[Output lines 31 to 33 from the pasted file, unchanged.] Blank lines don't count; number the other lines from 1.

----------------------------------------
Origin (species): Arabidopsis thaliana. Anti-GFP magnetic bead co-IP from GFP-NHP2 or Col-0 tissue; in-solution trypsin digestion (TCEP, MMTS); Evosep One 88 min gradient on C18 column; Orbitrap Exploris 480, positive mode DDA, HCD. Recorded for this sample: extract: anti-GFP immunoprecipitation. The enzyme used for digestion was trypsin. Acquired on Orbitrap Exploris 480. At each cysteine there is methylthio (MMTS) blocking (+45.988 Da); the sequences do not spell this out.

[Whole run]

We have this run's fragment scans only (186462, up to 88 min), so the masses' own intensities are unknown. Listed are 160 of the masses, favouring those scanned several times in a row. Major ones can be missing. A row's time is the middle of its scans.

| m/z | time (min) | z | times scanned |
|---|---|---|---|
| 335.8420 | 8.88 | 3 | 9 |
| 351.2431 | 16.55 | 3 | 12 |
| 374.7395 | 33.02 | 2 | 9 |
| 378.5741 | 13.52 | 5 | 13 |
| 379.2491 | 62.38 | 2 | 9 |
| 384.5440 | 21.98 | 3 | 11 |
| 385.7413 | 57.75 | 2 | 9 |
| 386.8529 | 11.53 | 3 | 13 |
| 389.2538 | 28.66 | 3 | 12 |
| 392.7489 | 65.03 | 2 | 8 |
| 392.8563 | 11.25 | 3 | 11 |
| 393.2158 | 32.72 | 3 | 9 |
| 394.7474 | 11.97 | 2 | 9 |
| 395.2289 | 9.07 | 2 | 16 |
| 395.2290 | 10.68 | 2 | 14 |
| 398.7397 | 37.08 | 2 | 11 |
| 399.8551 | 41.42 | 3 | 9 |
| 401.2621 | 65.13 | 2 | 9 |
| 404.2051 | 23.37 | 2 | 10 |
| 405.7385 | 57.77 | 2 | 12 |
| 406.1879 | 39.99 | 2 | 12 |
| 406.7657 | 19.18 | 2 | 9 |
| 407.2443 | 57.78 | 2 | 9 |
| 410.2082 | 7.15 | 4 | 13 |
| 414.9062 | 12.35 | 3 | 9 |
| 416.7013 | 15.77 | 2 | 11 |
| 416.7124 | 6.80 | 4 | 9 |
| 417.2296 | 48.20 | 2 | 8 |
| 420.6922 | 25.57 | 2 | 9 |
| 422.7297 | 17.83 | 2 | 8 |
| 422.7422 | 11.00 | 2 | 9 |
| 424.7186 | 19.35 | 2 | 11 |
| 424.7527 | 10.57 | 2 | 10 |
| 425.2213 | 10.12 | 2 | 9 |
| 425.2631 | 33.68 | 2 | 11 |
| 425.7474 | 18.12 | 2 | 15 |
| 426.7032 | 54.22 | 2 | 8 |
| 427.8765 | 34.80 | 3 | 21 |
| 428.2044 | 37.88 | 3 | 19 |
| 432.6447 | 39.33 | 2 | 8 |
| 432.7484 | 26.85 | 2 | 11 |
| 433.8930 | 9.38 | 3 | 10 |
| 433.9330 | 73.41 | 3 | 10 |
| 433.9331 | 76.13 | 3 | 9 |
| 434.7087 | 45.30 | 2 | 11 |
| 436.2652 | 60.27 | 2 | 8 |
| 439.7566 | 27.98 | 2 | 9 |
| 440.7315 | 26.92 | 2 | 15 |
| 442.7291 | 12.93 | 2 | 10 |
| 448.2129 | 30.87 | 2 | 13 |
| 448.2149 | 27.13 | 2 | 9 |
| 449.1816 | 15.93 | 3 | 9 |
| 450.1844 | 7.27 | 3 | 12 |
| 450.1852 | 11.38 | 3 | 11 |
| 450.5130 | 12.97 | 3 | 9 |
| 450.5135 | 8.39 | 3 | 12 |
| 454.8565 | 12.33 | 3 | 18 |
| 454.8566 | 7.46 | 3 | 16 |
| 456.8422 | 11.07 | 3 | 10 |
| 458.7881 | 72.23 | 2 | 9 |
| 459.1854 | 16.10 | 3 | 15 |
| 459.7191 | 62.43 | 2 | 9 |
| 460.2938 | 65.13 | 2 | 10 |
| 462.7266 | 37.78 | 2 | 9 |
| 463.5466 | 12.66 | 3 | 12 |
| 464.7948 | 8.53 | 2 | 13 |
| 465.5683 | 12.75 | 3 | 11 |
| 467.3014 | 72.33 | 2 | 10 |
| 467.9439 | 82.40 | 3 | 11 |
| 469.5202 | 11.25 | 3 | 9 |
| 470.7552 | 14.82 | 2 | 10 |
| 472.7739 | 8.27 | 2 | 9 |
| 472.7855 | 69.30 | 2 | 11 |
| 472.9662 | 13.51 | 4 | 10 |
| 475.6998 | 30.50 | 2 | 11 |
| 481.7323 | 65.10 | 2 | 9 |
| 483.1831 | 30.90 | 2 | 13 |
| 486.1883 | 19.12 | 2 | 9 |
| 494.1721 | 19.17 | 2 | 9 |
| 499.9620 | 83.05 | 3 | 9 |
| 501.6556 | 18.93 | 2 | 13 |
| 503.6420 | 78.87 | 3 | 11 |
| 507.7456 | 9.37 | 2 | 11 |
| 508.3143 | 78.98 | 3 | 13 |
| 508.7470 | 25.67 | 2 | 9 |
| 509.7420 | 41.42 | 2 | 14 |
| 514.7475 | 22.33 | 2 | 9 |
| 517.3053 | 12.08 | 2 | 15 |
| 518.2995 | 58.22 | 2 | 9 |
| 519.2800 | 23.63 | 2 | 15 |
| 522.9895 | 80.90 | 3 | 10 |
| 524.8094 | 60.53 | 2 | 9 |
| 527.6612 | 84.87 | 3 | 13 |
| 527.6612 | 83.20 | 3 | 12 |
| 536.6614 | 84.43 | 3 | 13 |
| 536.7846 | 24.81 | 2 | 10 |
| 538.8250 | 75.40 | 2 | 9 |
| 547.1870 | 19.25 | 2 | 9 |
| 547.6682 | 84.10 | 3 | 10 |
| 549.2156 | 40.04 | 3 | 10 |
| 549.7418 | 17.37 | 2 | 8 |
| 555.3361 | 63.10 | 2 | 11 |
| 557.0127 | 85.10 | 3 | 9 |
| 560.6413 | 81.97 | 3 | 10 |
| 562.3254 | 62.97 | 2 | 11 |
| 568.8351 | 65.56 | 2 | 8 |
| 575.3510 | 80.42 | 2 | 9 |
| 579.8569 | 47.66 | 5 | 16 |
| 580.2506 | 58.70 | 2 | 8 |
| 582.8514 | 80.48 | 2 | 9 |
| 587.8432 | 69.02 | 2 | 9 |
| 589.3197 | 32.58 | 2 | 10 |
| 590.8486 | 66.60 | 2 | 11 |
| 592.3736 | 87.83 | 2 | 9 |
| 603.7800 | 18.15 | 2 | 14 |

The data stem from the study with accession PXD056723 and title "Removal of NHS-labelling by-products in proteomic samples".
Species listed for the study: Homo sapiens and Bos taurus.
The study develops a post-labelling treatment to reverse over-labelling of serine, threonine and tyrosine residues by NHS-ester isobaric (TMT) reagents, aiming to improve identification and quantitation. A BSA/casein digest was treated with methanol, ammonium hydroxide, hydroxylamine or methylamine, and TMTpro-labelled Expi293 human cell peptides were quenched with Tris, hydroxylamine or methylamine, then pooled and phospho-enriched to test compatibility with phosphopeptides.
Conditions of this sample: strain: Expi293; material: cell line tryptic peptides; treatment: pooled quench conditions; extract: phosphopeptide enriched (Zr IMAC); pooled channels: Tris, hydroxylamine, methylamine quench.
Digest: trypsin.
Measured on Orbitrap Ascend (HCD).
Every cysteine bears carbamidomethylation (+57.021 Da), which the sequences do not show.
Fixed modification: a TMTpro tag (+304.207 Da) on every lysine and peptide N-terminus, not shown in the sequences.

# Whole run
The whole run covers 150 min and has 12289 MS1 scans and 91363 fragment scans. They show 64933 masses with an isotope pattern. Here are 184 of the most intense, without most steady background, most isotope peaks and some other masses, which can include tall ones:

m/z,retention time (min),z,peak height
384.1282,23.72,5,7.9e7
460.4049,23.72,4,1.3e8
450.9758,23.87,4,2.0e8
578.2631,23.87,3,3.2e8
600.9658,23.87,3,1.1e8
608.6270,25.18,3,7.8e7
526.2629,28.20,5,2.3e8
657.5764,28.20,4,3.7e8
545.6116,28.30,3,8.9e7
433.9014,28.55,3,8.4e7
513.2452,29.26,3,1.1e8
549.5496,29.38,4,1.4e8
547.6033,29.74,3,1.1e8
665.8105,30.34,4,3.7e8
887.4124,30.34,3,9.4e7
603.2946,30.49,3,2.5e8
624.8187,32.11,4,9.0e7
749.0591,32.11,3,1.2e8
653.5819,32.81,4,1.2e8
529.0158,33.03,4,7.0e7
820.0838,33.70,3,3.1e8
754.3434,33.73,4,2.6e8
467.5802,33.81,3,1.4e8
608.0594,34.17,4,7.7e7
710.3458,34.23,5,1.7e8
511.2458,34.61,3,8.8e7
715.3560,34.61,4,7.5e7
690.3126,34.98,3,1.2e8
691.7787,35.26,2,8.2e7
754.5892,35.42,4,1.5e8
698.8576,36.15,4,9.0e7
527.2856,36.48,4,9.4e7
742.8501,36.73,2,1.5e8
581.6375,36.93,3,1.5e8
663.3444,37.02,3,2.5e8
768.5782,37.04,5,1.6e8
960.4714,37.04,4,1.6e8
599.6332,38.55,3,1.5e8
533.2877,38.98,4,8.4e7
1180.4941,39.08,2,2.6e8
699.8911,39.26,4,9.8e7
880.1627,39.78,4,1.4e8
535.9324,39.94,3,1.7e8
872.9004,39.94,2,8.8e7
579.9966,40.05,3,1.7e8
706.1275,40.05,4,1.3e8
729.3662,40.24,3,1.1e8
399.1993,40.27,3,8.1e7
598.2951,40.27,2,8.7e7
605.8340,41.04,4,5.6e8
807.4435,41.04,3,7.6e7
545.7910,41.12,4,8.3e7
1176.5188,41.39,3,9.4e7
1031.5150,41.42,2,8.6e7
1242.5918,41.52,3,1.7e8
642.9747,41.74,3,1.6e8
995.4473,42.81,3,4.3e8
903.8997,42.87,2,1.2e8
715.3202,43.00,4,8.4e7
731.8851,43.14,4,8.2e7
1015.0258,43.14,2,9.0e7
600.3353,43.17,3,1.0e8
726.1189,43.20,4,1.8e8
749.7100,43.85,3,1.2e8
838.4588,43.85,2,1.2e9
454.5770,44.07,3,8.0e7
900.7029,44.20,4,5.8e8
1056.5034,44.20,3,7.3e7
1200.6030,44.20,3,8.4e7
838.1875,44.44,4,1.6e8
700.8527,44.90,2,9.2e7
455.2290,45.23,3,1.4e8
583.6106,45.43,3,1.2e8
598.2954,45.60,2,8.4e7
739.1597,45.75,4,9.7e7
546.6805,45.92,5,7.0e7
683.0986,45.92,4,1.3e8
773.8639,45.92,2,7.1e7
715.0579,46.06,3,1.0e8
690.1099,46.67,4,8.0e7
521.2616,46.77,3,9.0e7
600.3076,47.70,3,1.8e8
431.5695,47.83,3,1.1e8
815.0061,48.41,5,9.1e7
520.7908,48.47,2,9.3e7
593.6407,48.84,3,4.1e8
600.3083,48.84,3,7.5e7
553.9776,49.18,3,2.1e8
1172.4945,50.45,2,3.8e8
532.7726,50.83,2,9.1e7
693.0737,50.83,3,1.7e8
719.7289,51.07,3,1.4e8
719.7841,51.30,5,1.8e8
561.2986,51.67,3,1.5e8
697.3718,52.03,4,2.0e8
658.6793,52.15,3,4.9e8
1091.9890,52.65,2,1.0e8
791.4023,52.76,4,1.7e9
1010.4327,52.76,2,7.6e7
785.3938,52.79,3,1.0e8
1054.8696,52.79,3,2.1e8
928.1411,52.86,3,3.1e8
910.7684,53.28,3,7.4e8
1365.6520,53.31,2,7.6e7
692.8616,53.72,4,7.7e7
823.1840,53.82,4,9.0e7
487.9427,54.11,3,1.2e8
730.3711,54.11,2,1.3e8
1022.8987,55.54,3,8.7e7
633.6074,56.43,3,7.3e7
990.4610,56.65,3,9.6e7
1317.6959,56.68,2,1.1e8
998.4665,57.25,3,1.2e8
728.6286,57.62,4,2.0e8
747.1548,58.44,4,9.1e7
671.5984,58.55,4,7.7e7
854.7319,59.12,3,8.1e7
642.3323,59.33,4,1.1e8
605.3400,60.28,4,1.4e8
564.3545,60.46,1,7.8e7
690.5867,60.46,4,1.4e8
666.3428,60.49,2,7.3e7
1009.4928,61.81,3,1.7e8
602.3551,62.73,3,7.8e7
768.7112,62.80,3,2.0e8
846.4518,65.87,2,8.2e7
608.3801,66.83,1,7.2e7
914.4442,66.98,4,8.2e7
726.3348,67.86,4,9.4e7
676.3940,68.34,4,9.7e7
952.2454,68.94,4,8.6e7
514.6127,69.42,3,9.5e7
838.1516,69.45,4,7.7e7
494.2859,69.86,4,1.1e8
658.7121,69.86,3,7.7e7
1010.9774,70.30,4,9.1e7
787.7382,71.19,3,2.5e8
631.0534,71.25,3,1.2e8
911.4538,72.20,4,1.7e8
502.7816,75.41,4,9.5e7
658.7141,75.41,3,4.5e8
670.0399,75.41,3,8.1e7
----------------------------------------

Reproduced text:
| 416.7013 | 15.77 | 2 | 11 |
| 416.7124 | 6.80 | 4 | 9 |
| 417.2296 | 48.20 | 2 | 8 |